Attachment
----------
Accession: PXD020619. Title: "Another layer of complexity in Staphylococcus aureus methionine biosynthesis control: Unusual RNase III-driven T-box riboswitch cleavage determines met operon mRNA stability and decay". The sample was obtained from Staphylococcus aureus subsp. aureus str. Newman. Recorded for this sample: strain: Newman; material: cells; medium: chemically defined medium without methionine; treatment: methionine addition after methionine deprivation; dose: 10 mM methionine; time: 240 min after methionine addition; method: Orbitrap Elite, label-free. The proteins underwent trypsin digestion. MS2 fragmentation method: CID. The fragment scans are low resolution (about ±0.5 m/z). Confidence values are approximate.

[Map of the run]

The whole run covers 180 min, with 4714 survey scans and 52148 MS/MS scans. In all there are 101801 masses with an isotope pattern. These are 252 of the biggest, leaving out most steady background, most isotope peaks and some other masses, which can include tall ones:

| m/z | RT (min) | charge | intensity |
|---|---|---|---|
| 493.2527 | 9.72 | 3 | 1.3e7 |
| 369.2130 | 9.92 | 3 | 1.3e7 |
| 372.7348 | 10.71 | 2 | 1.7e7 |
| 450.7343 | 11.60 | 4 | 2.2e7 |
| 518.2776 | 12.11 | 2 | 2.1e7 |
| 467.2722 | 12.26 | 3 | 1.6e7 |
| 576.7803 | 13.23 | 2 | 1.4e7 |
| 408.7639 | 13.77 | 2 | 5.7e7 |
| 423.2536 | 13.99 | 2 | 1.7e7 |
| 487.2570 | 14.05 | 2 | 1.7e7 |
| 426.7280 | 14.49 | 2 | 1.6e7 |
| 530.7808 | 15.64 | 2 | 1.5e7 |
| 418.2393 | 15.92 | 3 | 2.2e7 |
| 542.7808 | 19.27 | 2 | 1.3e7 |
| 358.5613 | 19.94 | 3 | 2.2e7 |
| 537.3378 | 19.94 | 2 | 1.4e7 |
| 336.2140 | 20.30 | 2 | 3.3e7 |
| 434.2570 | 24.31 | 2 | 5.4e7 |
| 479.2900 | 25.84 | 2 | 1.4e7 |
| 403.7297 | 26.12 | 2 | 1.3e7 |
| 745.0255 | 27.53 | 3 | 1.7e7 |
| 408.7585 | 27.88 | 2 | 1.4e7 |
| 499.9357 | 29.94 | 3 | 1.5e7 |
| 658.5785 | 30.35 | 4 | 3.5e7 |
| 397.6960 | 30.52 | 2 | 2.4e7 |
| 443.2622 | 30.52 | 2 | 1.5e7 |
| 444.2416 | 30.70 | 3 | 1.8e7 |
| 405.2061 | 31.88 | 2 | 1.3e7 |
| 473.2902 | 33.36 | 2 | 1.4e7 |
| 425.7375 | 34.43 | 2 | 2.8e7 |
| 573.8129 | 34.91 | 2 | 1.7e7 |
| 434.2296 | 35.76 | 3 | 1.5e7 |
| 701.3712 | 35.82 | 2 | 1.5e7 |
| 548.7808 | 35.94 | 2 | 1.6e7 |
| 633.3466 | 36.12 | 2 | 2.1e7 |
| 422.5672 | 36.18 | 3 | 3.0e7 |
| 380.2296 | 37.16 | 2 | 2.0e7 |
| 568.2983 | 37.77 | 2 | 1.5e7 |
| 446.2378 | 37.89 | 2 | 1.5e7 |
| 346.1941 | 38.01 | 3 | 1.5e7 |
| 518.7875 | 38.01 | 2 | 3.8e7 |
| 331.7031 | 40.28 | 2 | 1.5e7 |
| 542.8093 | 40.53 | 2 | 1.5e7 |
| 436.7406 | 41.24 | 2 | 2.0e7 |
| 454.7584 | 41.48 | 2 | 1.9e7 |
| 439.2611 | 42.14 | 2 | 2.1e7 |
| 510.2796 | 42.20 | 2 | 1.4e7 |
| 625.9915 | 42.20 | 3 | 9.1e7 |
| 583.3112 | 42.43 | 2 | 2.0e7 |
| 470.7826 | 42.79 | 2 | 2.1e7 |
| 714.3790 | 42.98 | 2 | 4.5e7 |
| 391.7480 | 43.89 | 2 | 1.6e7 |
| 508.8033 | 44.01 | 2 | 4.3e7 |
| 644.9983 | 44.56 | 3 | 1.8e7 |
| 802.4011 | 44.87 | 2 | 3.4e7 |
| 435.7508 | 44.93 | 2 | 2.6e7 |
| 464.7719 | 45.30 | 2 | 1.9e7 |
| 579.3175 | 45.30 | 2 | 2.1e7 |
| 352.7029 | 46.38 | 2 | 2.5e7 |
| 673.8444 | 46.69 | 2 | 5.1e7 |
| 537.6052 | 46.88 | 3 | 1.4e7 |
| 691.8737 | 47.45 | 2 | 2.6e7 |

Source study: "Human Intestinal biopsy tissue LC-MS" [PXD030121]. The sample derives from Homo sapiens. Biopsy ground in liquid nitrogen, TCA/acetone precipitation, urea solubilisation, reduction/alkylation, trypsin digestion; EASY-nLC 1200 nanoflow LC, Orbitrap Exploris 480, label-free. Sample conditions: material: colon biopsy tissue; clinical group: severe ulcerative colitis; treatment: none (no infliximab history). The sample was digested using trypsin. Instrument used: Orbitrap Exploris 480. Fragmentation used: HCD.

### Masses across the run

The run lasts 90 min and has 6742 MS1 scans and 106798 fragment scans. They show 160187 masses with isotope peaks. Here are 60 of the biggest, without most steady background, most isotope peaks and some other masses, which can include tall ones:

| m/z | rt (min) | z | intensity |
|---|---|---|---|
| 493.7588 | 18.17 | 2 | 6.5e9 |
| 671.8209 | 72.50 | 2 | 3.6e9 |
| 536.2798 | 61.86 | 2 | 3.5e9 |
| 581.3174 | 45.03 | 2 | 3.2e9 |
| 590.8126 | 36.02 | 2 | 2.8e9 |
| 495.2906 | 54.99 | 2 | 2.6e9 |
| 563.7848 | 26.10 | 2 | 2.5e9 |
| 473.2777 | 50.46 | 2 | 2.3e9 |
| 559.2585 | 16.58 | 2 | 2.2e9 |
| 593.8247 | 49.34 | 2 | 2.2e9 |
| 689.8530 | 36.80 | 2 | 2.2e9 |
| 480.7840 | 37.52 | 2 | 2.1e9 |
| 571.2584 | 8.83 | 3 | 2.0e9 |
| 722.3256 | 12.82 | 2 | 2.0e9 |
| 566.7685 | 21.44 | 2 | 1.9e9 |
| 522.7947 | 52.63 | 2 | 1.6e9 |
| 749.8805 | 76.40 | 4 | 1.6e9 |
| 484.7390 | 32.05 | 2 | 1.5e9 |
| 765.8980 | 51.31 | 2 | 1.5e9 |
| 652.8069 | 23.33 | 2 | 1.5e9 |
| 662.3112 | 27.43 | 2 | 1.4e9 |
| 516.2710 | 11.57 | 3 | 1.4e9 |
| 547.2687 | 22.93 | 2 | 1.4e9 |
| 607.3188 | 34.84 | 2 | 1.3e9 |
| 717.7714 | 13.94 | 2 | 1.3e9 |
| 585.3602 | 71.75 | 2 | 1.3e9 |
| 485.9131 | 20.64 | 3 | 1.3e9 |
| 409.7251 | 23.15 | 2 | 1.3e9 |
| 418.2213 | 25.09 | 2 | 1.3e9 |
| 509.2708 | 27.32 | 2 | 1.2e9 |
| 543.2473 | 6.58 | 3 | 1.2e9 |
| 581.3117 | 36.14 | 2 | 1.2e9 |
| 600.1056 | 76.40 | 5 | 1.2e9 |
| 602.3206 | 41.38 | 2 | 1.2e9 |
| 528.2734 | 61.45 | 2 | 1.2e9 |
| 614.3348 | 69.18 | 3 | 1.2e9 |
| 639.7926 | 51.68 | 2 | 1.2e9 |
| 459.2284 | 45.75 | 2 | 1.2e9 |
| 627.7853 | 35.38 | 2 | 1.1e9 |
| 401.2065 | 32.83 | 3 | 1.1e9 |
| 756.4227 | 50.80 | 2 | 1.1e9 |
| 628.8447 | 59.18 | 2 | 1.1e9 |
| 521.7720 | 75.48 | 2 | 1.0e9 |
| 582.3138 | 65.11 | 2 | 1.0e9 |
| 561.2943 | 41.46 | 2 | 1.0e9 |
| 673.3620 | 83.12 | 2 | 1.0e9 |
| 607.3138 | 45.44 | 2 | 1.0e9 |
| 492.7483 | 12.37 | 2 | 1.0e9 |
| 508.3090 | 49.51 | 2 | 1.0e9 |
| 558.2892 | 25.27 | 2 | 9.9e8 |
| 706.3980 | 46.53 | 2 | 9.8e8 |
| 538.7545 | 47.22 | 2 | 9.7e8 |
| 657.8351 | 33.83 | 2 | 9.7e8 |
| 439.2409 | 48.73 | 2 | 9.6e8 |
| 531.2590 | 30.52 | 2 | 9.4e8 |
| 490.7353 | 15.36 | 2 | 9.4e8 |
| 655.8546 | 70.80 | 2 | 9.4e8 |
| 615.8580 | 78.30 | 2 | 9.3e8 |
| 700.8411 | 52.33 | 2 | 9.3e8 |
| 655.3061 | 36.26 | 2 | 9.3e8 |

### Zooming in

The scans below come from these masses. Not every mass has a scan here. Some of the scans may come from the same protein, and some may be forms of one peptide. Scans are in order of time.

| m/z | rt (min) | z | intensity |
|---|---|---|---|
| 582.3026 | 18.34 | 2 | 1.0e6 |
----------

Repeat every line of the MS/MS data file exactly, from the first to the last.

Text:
Accession: PXD020619. Title: "Another layer of complexity in Staphylococcus aureus methionine biosynthesis control: Unusual RNase III-driven T-box riboswitch cleavage determines met operon mRNA stability and decay". The sample was obtained from Staphylococcus aureus subsp. aureus str. Newman. Recorded for this sample: strain: Newman; material: cells; medium: chemically defined medium without methionine; treatment: methionine addition after methionine deprivation; dose: 10 mM methionine; time: 240 min after methionine addition; method: Orbitrap Elite, label-free. The proteins underwent trypsin digestion. MS2 fragmentation method: CID. The fragment scans are low resolution (about ±0.5 m/z). Confidence values are approximate.

[Map of the run]

The whole run covers 180 min, with 4714 survey scans and 52148 MS/MS scans. In all there are 101801 masses with an isotope pattern. These are 252 of the biggest, leaving out most steady background, most isotope peaks and some other masses, which can include tall ones:

| m/z | RT (min) | charge | intensity |
|---|---|---|---|
| 493.2527 | 9.72 | 3 | 1.3e7 |
| 369.2130 | 9.92 | 3 | 1.3e7 |
| 372.7348 | 10.71 | 2 | 1.7e7 |
| 450.7343 | 11.60 | 4 | 2.2e7 |
| 518.2776 | 12.11 | 2 | 2.1e7 |
| 467.2722 | 12.26 | 3 | 1.6e7 |
| 576.7803 | 13.23 | 2 | 1.4e7 |
| 408.7639 | 13.77 | 2 | 5.7e7 |
| 423.2536 | 13.99 | 2 | 1.7e7 |
| 487.2570 | 14.05 | 2 | 1.7e7 |
| 426.7280 | 14.49 | 2 | 1.6e7 |
| 530.7808 | 15.64 | 2 | 1.5e7 |
| 418.2393 | 15.92 | 3 | 2.2e7 |
| 542.7808 | 19.27 | 2 | 1.3e7 |
| 358.5613 | 19.94 | 3 | 2.2e7 |
| 537.3378 | 19.94 | 2 | 1.4e7 |
| 336.2140 | 20.30 | 2 | 3.3e7 |
| 434.2570 | 24.31 | 2 | 5.4e7 |
| 479.2900 | 25.84 | 2 | 1.4e7 |
| 403.7297 | 26.12 | 2 | 1.3e7 |
| 745.0255 | 27.53 | 3 | 1.7e7 |
| 408.7585 | 27.88 | 2 | 1.4e7 |
| 499.9357 | 29.94 | 3 | 1.5e7 |
| 658.5785 | 30.35 | 4 | 3.5e7 |
| 397.6960 | 30.52 | 2 | 2.4e7 |
| 443.2622 | 30.52 | 2 | 1.5e7 |
| 444.2416 | 30.70 | 3 | 1.8e7 |
| 405.2061 | 31.88 | 2 | 1.3e7 |
| 473.2902 | 33.36 | 2 | 1.4e7 |
| 425.7375 | 34.43 | 2 | 2.8e7 |
| 573.8129 | 34.91 | 2 | 1.7e7 |
| 434.2296 | 35.76 | 3 | 1.5e7 |
| 701.3712 | 35.82 | 2 | 1.5e7 |
| 548.7808 | 35.94 | 2 | 1.6e7 |
| 633.3466 | 36.12 | 2 | 2.1e7 |
| 422.5672 | 36.18 | 3 | 3.0e7 |
| 380.2296 | 37.16 | 2 | 2.0e7 |
| 568.2983 | 37.77 | 2 | 1.5e7 |
| 446.2378 | 37.89 | 2 | 1.5e7 |
| 346.1941 | 38.01 | 3 | 1.5e7 |
| 518.7875 | 38.01 | 2 | 3.8e7 |
| 331.7031 | 40.28 | 2 | 1.5e7 |
| 542.8093 | 40.53 | 2 | 1.5e7 |
| 436.7406 | 41.24 | 2 | 2.0e7 |
| 454.7584 | 41.48 | 2 | 1.9e7 |
| 439.2611 | 42.14 | 2 | 2.1e7 |
| 510.2796 | 42.20 | 2 | 1.4e7 |
| 625.9915 | 42.20 | 3 | 9.1e7 |
| 583.3112 | 42.43 | 2 | 2.0e7 |
| 470.7826 | 42.79 | 2 | 2.1e7 |
| 714.3790 | 42.98 | 2 | 4.5e7 |
| 391.7480 | 43.89 | 2 | 1.6e7 |
| 508.8033 | 44.01 | 2 | 4.3e7 |
| 644.9983 | 44.56 | 3 | 1.8e7 |
| 802.4011 | 44.87 | 2 | 3.4e7 |
| 435.7508 | 44.93 | 2 | 2.6e7 |
| 464.7719 | 45.30 | 2 | 1.9e7 |
| 579.3175 | 45.30 | 2 | 2.1e7 |
| 352.7029 | 46.38 | 2 | 2.5e7 |
| 673.8444 | 46.69 | 2 | 5.1e7 |
| 537.6052 | 46.88 | 3 | 1.4e7 |
| 691.8737 | 47.45 | 2 | 2.6e7 |

Source study: "Human Intestinal biopsy tissue LC-MS" [PXD030121]. The sample derives from Homo sapiens. Biopsy ground in liquid nitrogen, TCA/acetone precipitation, urea solubilisation, reduction/alkylation, trypsin digestion; EASY-nLC 1200 nanoflow LC, Orbitrap Exploris 480, label-free. Sample conditions: material: colon biopsy tissue; clinical group: severe ulcerative colitis; treatment: none (no infliximab history). The sample was digested using trypsin. Instrument used: Orbitrap Exploris 480. Fragmentation used: HCD.

### Masses across the run

The run lasts 90 min and has 6742 MS1 scans and 106798 fragment scans. They show 160187 masses with isotope peaks. Here are 60 of the biggest, without most steady background, most isotope peaks and some other masses, which can include tall ones:

| m/z | rt (min) | z | intensity |
|---|---|---|---|
| 493.7588 | 18.17 | 2 | 6.5e9 |
| 671.8209 | 72.50 | 2 | 3.6e9 |
| 536.2798 | 61.86 | 2 | 3.5e9 |
| 581.3174 | 45.03 | 2 | 3.2e9 |
| 590.8126 | 36.02 | 2 | 2.8e9 |
| 495.2906 | 54.99 | 2 | 2.6e9 |
| 563.7848 | 26.10 | 2 | 2.5e9 |
| 473.2777 | 50.46 | 2 | 2.3e9 |
| 559.2585 | 16.58 | 2 | 2.2e9 |
| 593.8247 | 49.34 | 2 | 2.2e9 |
| 689.8530 | 36.80 | 2 | 2.2e9 |
| 480.7840 | 37.52 | 2 | 2.1e9 |
| 571.2584 | 8.83 | 3 | 2.0e9 |
| 722.3256 | 12.82 | 2 | 2.0e9 |
| 566.7685 | 21.44 | 2 | 1.9e9 |
| 522.7947 | 52.63 | 2 | 1.6e9 |
| 749.8805 | 76.40 | 4 | 1.6e9 |
| 484.7390 | 32.05 | 2 | 1.5e9 |
| 765.8980 | 51.31 | 2 | 1.5e9 |
| 652.8069 | 23.33 | 2 | 1.5e9 |
| 662.3112 | 27.43 | 2 | 1.4e9 |
| 516.2710 | 11.57 | 3 | 1.4e9 |
| 547.2687 | 22.93 | 2 | 1.4e9 |
| 607.3188 | 34.84 | 2 | 1.3e9 |
| 717.7714 | 13.94 | 2 | 1.3e9 |
| 585.3602 | 71.75 | 2 | 1.3e9 |
| 485.9131 | 20.64 | 3 | 1.3e9 |
| 409.7251 | 23.15 | 2 | 1.3e9 |
| 418.2213 | 25.09 | 2 | 1.3e9 |
| 509.2708 | 27.32 | 2 | 1.2e9 |
| 543.2473 | 6.58 | 3 | 1.2e9 |
| 581.3117 | 36.14 | 2 | 1.2e9 |
| 600.1056 | 76.40 | 5 | 1.2e9 |
| 602.3206 | 41.38 | 2 | 1.2e9 |
| 528.2734 | 61.45 | 2 | 1.2e9 |
| 614.3348 | 69.18 | 3 | 1.2e9 |
| 639.7926 | 51.68 | 2 | 1.2e9 |
| 459.2284 | 45.75 | 2 | 1.2e9 |
| 627.7853 | 35.38 | 2 | 1.1e9 |
| 401.2065 | 32.83 | 3 | 1.1e9 |
| 756.4227 | 50.80 | 2 | 1.1e9 |
| 628.8447 | 59.18 | 2 | 1.1e9 |
| 521.7720 | 75.48 | 2 | 1.0e9 |
| 582.3138 | 65.11 | 2 | 1.0e9 |
| 561.2943 | 41.46 | 2 | 1.0e9 |
| 673.3620 | 83.12 | 2 | 1.0e9 |
| 607.3138 | 45.44 | 2 | 1.0e9 |
| 492.7483 | 12.37 | 2 | 1.0e9 |
| 508.3090 | 49.51 | 2 | 1.0e9 |
| 558.2892 | 25.27 | 2 | 9.9e8 |
| 706.3980 | 46.53 | 2 | 9.8e8 |
| 538.7545 | 47.22 | 2 | 9.7e8 |
| 657.8351 | 33.83 | 2 | 9.7e8 |
| 439.2409 | 48.73 | 2 | 9.6e8 |
| 531.2590 | 30.52 | 2 | 9.4e8 |
| 490.7353 | 15.36 | 2 | 9.4e8 |
| 655.8546 | 70.80 | 2 | 9.4e8 |
| 615.8580 | 78.30 | 2 | 9.3e8 |
| 700.8411 | 52.33 | 2 | 9.3e8 |
| 655.3061 | 36.26 | 2 | 9.3e8 |

### Zooming in

The scans below come from these masses. Not every mass has a scan here. Some of the scans may come from the same protein, and some may be forms of one peptide. Scans are in order of time.

| m/z | rt (min) | z | intensity |
|---|---|---|---|
| 582.3026 | 18.34 | 2 | 1.0e6 |